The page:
Repercussions of Biden’s Executive Order on Improving the Nation’s Cybersecurity for Federal Contractors

CKSS CMMC DFARS Compliance Consultants Biden's cybersecurity executive order

In the wake of the increasingly aggressive attacks within the cyber threat landscape, such as the 2021 Colonial Pipeline Ransomware Attack, 2020 SolarWinds Espionage Campaign and 2O2O Microsoft HANIFUM Vulnerability exploits; President Biden issued an Executive Order on Wednesday, May 12, 2021 aimed at improving the nation’s cybersecurity posture. Not complying with the directives within the EO, could result in grave repercussions for Federal Contractors, including the termination of current federal contracts, and the “ban of selling their products to Federal Agencies“.

At a high level, the order is intended to institute various baseline cybersecurity standards and requirements for U.S. Government Agencies and subsequent Federal Contractors through a series of strict mandates. The Cybersecurity Maturity Model Certification (CMMC) is the first of its kind to certify a cybersecurity standard and deem adequate cyber protections of unclassified networks of Defense Industrial companies. The President’s Executive Order removes scope limitations of organizations providing services to the Defense Agencies, as the EO requirement is applicable across all agencies and the vendors they employ.

Key Takeaways for Federal Contractors

  1. Increased Rigor of Requirements for Government Software Supply Chain Vendors
    1. The EO requires Federal Contractors to implement multi-factor authentication and data encryption within their environment.
    2. The order calls for a push towards Zero Trust, requiring Federal Agencies to apply a Zero Trust Architecture to software vendors within their supply-chain. According to Microsoft “regardless of where the request originates or what resource it accesses, Zero Trust teaches us to “never trust, always verify.” The push towards Zero Trust is positively viewed widely within the private sector, especially amongst more mature organizations – rather than an Agency assuming its Vendor or Contractor is employing adequate cyber hygiene and similar principles, the model considers all systems as already breached.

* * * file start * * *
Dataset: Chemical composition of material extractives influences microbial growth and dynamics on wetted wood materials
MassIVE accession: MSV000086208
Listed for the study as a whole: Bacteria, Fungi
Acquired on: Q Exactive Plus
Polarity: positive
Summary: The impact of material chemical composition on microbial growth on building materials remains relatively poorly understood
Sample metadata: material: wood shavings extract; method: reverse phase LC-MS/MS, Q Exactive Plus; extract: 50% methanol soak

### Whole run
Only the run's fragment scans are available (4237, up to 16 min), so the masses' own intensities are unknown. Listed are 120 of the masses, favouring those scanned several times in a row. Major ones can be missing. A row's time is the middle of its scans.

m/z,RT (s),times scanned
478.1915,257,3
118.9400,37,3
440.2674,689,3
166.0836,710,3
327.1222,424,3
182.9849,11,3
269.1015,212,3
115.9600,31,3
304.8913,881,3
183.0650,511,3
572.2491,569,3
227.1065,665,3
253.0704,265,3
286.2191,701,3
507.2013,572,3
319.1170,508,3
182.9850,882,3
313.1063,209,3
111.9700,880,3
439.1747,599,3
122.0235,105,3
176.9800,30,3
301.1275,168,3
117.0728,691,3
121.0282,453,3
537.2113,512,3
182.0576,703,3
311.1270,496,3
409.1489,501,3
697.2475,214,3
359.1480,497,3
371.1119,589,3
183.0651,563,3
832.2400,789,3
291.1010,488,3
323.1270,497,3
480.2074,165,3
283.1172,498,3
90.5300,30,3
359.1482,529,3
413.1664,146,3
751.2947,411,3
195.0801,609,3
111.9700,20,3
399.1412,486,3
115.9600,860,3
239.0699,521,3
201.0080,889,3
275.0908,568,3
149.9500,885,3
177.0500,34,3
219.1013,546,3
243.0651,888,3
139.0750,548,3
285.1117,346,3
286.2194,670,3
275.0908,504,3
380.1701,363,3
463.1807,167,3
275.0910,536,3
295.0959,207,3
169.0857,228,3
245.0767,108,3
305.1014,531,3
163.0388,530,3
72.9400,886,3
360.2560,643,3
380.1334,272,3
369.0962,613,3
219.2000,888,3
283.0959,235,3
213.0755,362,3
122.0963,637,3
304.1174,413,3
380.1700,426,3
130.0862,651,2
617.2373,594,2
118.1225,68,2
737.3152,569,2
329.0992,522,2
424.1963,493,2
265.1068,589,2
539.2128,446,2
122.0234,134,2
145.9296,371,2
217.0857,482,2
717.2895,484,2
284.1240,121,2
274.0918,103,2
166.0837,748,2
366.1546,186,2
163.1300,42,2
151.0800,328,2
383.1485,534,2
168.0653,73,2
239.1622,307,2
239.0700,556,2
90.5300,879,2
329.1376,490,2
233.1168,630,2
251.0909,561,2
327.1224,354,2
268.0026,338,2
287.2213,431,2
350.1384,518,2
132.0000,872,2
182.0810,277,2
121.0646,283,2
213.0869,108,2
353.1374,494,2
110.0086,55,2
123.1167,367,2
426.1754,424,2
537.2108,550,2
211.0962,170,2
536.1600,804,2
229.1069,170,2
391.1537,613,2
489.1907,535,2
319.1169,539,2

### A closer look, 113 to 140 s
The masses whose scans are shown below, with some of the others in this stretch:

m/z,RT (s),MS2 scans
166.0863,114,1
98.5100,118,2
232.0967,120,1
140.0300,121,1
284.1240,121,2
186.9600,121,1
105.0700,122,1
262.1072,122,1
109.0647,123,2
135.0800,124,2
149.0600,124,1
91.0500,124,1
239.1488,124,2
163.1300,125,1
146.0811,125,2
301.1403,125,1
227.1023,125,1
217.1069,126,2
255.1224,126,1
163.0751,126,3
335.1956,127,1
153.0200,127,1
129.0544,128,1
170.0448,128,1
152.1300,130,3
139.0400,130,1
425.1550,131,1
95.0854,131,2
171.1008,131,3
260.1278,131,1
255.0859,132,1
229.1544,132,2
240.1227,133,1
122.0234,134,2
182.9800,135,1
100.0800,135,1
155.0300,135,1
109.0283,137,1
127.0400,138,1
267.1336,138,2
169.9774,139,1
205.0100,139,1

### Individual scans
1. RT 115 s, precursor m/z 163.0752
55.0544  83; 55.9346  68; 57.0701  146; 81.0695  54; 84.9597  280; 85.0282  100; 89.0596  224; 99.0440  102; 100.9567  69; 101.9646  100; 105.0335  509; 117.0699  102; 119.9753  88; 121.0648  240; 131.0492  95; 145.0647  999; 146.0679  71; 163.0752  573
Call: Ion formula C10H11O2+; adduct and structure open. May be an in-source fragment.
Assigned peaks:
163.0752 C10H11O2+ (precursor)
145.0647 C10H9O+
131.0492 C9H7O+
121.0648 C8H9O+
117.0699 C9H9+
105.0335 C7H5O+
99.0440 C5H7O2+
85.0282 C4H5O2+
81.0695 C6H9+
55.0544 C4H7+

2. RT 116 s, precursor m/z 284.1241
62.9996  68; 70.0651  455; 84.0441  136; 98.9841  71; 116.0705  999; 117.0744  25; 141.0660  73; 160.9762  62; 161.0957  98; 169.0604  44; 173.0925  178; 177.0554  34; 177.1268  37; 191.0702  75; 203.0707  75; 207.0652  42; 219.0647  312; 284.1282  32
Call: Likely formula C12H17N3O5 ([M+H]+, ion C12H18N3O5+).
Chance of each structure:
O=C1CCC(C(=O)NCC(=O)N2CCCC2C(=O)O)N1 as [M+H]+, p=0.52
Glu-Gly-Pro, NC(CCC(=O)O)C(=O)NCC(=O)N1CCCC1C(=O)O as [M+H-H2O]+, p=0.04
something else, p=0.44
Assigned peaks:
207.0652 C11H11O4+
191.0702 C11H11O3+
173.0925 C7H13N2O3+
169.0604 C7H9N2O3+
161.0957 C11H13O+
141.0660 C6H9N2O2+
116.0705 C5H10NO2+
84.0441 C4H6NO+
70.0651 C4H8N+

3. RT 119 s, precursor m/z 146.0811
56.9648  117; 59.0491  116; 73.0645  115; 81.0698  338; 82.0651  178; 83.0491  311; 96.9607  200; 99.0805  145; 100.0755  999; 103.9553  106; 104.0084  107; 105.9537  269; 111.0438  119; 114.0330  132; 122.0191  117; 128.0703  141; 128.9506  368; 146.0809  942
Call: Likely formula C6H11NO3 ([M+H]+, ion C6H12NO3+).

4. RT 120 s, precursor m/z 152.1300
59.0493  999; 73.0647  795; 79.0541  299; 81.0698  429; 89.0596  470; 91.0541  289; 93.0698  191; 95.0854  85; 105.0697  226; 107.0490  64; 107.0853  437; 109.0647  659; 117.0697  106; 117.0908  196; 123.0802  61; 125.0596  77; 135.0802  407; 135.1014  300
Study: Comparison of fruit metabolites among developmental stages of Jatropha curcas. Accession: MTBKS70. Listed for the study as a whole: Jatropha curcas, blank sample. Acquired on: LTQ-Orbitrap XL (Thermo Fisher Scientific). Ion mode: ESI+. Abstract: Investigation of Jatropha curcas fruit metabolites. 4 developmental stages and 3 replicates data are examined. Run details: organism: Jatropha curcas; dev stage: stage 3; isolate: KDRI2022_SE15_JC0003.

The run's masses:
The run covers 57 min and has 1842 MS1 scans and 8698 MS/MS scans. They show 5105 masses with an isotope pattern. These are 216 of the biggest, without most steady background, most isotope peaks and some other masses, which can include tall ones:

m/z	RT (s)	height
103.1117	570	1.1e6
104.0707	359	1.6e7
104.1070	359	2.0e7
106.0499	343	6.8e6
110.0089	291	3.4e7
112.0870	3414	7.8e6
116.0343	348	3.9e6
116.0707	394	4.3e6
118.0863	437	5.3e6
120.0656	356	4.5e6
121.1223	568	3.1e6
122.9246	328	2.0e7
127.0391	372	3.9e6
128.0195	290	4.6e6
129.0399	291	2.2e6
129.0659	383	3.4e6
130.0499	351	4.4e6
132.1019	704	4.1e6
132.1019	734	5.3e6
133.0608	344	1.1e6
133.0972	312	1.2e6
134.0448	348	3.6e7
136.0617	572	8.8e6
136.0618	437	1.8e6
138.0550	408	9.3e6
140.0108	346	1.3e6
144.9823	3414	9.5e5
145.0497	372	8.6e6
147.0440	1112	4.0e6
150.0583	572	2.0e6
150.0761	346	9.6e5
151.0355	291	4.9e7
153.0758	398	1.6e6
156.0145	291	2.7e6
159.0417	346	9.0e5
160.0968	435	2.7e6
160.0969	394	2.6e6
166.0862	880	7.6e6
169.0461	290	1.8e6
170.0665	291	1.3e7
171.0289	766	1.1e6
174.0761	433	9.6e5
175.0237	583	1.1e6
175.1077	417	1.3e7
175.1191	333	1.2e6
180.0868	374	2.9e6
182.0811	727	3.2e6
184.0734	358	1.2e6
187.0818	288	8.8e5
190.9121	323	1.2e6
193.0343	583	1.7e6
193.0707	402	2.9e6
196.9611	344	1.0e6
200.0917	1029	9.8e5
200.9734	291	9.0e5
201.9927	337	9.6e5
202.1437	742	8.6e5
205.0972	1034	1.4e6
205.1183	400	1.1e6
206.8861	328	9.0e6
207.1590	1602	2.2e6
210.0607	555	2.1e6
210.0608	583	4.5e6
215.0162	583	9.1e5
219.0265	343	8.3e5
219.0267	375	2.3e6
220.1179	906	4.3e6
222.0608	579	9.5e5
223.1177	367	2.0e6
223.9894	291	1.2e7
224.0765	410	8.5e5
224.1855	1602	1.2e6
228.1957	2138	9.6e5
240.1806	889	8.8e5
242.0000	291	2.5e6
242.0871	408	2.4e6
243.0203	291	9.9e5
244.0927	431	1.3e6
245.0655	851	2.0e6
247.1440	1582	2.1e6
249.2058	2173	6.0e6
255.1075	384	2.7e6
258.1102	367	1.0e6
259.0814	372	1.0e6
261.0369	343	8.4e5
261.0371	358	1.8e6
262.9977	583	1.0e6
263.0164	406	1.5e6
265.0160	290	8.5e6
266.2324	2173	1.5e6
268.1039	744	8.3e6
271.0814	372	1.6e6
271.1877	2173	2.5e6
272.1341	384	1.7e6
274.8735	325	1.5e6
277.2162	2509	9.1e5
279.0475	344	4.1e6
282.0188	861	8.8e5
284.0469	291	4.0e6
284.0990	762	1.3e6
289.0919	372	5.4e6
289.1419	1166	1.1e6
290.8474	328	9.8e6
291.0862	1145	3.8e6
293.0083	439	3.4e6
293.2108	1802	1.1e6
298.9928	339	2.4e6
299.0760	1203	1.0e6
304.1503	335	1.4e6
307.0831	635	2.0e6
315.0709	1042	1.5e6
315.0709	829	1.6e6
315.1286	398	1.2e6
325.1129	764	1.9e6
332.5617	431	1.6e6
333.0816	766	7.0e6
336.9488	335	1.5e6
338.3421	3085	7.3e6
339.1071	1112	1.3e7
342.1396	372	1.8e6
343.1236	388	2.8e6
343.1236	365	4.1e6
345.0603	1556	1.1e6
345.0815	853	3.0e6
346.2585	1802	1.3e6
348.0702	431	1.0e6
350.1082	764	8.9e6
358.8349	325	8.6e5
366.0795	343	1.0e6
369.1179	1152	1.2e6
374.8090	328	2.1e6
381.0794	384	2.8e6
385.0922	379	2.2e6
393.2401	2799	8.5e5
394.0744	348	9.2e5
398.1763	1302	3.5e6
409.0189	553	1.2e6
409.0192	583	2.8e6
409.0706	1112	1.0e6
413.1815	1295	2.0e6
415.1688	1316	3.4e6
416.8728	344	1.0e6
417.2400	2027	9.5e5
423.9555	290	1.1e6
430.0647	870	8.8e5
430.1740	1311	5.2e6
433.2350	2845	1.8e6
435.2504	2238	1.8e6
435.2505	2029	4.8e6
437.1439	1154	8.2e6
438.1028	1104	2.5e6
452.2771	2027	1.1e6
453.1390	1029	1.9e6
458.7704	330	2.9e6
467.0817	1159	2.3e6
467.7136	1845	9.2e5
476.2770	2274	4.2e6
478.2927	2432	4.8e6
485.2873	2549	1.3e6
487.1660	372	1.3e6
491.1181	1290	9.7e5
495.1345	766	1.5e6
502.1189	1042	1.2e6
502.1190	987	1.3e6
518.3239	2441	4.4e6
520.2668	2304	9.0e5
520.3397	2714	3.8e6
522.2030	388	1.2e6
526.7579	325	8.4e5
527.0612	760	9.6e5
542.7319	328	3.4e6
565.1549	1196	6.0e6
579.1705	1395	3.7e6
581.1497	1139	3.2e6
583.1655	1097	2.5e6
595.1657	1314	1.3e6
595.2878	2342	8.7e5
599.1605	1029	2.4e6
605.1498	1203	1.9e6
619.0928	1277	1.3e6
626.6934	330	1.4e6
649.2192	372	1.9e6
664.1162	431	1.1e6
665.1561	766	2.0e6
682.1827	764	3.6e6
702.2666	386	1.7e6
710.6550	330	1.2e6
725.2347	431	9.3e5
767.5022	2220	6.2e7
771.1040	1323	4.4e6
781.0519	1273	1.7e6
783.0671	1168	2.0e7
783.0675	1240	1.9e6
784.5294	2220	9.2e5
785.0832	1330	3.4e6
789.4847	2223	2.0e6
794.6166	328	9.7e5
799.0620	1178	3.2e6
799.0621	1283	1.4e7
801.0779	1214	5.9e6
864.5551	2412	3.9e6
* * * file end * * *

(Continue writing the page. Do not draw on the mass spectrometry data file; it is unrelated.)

1. Enhanced Contract Review and Reassessment of Current Federal Contracts
    1. Within 60 days of Biden’s EO being issued, the Director of the Office of Management and Budget (OMB), following the consultation of 4 other governing bodies is required to review the Federal Acquisition Regulation (FAR) and the Defense Federal Acquisition Regulation (DFAR) supplemental contract provisions and language and propose supplemental updates to the document. Additionally, their proposal should include suggestions on which contractors should be covered by the proposed language.
    2. Federal Information Technology Vendors are now required to disclose specific data about hacks, and security breaches. The EO mandates the removal of all contractual limitations and restrictions, that would prevent Federal Contractors from disclosing breach information.

 

  1. Mandatory Investment in Cybersecurity Infrastructure
    1. The beforementioned provisions will assuredly result in additional costs for Federal Contractor’s hoping to comply with the directives issued in the EO. Additionally, the accelerated timeline of implementation may result in further additional costs as contractors will need to identify the required software, third-party vendors to onboard quickly, and allocate internal resources to meet the deadlines.

 

  1. Hastened Implementation Timeline
    1. The EO has approximately 40 deadlines, the most notable deadline for Federal Contractors correlates to the implementation phase and enforcement phase of the new directives. Most of the requirements for Federal Contractors can be found in Section 4. Enhancing Software Supply Chain Security of the Order and have a 120-day turnaround time.

The issuance of Biden’s Executive Order is timely as malicious cyber activity from nation-state actors and cybercriminals has steadily increased within the last decade. As successfully stated within the Order, “these incidents share commonalities, including insufficient cybersecurity defenses that leave public and private sector entities more vulnerable to incidents.” Hence, it is essential to note that the mandates, although complex, are necessary to secure our nation’s cybersecurity infrastructure and security posture. CKSS will continuously monitor the subsequent policy and contractual revisions that emerge in the coming months for Federal Contractors due to this Order.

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